Tuesday, January 22, 2008

Trying Windows Home Server

Over the weekend I installed Windows Home Server on a spare box that I had.  So far, I'm impressed.  The interface is very slick.  Installation of the client software called the "Connector" is easy.  Go to a share on the server and install.  All connections and setup are automated from there.  The main purpose for the system, backup, is easy.  By default all drives and everything but temporary files are backed up.  You can configure the backup to exclude any drives or directories you want.  Backup was quick over my gigabit network.  Backups are scheduled each night between 12:00 and 6:00 am.  The server will retain 3 backups by default but you can change this.  I haven't yet tried restoration from any of the backups so I don't know how well that works.  I'll need to try that before I'm fully comfortable with the system.

The installation takes the first 20gb of your largest drive and installs the OS on it.  It takes the rest of that drive as for the drive pool.  The first drive, also called the primary drive, is reserved for tombstone files which apparently mark the location on the other drives where each of the files resides.  Reportedly if the primary drive fails, the tombstone files can be recreated from the additional drives.  Backed up data is not stored here unless it is the only drive on the system.  Initially it was for me but when I added a second drive, the server automatically rebalanced all of the files to the second drive. 

There are two sorts of data that WHS handles.  There are backup files and there are shared folders.  Backup files are more or less hidden from you and are accessed via a special interface.  Shared folders are network shares that can contain files, music, photos, etc.  Each of the shared folders can be set to be duplicated across the drives or be left as a single instance.  As near as I can tell, the backup files are not duplicated.  If someone knows differently, please let me know.

When drives are added to the system, they can either be made part of the storage pool or kept separate.  If separate, they act just like any drive on a windows system.  If made part of the storage pool, they are virtualized into one large drive.  WHS will balance files across the storage pool and can be made to create redundant copies of any file folders you designate.  Drives can be removed from the pool if there is space to move the files to other drives.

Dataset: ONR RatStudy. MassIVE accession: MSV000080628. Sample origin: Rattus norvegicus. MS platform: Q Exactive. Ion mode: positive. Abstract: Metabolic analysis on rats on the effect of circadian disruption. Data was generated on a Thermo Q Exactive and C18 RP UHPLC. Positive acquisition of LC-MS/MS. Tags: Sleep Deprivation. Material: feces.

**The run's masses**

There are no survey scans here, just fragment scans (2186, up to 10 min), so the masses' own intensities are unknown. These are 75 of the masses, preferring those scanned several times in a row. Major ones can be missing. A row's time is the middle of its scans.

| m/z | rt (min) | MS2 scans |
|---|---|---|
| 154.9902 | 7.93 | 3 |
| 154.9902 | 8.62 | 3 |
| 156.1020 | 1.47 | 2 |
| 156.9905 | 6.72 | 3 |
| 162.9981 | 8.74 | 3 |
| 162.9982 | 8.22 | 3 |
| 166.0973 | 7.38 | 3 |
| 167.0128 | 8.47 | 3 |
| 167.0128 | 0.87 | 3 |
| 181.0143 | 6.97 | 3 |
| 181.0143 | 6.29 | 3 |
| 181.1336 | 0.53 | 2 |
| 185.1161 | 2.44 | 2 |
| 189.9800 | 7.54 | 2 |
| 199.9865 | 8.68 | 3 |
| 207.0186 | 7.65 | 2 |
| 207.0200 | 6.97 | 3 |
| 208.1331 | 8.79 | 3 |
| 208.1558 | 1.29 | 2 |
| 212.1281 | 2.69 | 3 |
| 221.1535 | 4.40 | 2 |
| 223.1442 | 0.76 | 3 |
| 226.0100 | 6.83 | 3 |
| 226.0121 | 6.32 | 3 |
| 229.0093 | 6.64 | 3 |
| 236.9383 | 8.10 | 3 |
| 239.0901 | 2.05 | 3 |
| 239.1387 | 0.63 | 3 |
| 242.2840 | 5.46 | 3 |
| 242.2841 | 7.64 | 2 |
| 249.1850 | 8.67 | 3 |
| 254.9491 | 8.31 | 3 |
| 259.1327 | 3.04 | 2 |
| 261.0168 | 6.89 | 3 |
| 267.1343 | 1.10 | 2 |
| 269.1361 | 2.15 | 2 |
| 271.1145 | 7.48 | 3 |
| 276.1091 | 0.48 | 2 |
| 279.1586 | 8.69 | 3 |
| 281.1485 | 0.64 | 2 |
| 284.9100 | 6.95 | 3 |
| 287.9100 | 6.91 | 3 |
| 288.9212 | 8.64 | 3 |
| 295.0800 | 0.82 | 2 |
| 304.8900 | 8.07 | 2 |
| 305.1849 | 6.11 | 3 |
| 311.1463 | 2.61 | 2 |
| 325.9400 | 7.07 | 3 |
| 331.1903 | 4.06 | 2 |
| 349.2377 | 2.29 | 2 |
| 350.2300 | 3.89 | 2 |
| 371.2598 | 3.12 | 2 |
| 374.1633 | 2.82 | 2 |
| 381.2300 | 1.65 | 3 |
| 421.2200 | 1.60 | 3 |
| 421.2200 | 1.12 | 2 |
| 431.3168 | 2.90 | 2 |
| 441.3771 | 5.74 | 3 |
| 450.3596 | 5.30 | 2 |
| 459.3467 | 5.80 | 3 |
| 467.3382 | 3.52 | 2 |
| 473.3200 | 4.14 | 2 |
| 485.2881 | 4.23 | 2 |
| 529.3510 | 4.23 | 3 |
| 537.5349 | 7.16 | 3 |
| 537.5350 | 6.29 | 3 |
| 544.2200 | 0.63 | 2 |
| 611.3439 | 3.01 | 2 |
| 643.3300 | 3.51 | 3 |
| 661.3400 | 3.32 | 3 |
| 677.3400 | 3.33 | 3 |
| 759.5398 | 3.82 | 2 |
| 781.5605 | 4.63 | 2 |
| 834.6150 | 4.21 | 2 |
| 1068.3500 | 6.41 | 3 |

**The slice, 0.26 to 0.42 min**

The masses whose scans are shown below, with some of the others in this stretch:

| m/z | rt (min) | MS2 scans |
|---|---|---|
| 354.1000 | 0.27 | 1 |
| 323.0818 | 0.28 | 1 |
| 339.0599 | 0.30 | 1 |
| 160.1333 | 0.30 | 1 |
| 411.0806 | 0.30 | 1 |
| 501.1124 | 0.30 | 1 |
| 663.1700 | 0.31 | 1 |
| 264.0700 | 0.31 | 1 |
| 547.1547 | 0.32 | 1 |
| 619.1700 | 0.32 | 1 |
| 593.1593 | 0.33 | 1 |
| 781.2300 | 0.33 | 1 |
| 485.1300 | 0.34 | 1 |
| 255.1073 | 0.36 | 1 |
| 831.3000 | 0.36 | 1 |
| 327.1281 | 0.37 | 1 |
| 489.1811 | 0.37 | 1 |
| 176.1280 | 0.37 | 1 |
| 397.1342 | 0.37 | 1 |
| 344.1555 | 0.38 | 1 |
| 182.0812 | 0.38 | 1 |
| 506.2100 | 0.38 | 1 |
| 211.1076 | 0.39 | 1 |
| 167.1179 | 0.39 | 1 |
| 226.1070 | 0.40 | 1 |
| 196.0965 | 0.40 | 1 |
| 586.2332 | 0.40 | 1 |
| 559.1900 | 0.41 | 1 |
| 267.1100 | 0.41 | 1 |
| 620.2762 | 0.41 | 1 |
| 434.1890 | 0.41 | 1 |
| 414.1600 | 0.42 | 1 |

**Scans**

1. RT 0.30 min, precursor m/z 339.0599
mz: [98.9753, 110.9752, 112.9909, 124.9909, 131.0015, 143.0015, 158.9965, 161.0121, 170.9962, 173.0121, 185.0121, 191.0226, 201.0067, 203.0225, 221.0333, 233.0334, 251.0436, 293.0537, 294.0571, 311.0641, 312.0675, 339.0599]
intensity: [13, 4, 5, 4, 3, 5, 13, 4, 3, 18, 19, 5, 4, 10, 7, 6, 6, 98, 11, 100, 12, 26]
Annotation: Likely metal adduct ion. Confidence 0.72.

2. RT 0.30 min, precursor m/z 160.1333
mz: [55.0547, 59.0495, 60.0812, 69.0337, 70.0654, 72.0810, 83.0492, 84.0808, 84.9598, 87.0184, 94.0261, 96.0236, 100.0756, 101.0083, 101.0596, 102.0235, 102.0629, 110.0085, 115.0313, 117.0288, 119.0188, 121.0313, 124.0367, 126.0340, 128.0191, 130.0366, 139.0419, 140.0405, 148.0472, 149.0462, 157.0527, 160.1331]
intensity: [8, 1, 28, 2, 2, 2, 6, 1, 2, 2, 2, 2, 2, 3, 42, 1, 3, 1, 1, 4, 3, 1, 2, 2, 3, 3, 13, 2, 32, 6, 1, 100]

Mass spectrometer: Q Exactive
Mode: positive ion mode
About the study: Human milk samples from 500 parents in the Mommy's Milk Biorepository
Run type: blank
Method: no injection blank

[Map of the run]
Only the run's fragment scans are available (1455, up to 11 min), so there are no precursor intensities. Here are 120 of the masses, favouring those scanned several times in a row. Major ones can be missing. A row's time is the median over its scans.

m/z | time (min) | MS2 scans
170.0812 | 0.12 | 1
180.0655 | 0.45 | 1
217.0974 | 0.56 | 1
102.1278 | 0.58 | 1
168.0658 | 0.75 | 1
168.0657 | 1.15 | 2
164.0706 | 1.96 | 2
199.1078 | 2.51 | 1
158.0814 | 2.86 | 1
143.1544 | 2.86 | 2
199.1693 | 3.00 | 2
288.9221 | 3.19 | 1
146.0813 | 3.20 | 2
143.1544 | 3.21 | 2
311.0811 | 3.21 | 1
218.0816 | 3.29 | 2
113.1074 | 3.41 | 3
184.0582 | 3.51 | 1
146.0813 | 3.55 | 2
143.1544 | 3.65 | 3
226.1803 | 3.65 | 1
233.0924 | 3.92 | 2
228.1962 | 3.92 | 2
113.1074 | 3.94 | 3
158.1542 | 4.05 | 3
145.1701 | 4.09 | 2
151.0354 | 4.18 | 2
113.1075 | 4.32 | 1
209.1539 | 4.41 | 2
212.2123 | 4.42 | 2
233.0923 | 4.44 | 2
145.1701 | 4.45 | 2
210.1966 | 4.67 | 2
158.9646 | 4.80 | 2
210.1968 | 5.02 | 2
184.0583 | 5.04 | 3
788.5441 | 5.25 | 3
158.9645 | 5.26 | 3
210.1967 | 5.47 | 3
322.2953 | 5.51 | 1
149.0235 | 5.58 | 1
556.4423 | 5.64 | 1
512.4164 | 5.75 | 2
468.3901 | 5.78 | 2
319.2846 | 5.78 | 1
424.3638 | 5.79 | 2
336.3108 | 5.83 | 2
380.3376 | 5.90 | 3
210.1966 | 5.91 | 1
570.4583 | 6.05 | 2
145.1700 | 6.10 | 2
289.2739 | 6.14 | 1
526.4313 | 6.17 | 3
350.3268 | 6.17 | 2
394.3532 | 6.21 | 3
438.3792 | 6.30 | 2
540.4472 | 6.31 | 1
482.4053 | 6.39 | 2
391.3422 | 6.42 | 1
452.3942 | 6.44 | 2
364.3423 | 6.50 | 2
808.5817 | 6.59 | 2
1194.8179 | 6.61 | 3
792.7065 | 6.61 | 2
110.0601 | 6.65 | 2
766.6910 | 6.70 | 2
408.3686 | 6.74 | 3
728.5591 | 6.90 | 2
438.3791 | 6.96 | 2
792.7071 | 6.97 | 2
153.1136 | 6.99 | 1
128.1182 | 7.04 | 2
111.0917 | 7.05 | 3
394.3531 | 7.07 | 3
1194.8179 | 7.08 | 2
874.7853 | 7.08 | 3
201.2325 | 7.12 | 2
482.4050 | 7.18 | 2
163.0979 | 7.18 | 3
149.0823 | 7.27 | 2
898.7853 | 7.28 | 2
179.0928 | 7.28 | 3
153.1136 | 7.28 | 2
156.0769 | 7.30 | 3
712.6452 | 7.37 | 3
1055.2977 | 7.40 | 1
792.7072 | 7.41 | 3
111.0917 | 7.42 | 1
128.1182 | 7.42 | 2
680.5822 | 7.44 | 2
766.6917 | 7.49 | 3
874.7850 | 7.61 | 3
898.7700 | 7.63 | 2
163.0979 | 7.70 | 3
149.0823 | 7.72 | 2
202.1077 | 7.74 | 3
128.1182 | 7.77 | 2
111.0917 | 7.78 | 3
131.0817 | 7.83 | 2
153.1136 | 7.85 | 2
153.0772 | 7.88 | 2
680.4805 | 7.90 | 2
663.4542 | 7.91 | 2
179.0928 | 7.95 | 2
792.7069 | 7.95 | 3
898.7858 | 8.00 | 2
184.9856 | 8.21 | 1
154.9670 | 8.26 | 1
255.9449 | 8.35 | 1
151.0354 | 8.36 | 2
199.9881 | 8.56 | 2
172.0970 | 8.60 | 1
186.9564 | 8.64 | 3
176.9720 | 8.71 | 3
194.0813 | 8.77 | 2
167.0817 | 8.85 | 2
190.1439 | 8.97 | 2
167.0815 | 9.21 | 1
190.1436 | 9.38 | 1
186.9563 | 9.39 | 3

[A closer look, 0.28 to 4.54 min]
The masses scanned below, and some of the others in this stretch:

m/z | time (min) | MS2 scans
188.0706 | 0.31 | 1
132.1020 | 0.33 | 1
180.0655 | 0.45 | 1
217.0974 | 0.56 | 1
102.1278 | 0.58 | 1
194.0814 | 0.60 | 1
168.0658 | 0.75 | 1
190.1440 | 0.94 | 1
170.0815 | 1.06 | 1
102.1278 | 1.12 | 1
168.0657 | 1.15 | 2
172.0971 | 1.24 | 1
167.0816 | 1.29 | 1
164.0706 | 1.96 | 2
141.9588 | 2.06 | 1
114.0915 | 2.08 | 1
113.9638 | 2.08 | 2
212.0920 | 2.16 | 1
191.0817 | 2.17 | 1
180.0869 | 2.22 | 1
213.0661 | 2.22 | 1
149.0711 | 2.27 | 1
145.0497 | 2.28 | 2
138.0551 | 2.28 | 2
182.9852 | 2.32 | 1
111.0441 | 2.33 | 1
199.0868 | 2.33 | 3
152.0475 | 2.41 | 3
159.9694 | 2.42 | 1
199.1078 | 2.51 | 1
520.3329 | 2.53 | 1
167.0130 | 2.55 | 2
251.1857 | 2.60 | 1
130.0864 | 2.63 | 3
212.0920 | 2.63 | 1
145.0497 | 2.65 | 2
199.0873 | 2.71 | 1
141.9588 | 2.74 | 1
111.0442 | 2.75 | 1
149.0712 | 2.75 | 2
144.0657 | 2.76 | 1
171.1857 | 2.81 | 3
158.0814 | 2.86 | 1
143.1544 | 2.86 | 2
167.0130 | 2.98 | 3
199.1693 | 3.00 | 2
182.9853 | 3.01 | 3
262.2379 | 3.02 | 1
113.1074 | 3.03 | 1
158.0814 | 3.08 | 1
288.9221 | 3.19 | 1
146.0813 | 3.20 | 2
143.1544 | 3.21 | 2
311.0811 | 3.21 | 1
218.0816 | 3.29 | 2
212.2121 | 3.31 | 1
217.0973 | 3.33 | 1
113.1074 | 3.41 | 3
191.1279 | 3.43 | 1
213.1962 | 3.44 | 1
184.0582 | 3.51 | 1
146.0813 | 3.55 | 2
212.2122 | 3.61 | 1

The server is extensible via what are called add-ins.  Installing add-ins is done by copying them to a particular shared folder.  After that, they show up as available in the server console.  Installing them is just a few clicks.  I've found two that are very useful.  Whiist allows you to create simple web sites.  The Duplication Info add-in shows you which drives duplicated files are located on.  It can also be used to see what sort of files are on each drive.  By default WHS treats the pool as one large, opaque virtual drive.  This lets you penetrate that barrier and see how the server is utilizing the space.

I have visions of making my storage pool be a Drobo.  I have a Drobo on order.  I'll see if it works at all in this role.

Overall I'm very impressed with Windows Home Server.  It's not designed for those who want to be able to turn every knob but for the fire and forget crowd, it's great.

Note:  I'm not on the WHS team and don't have any inside information so don't take anything I say here as canon.  These are just my observations.


  1. If I remember correctly WHS does not duplicate backups, given that they are duplicated on the source machine.

  2. Be careful, there is a data corruption bug.

  3. Thanks.  I'm aware of the bug.  As I understand it, there are special conditions that must be present for this to happen.  It's worth noting though.  Right now I'm just using WHS for backup so the bug won't hit me.

  4. Yeah, if you don't use Vista or the new version of office you are good.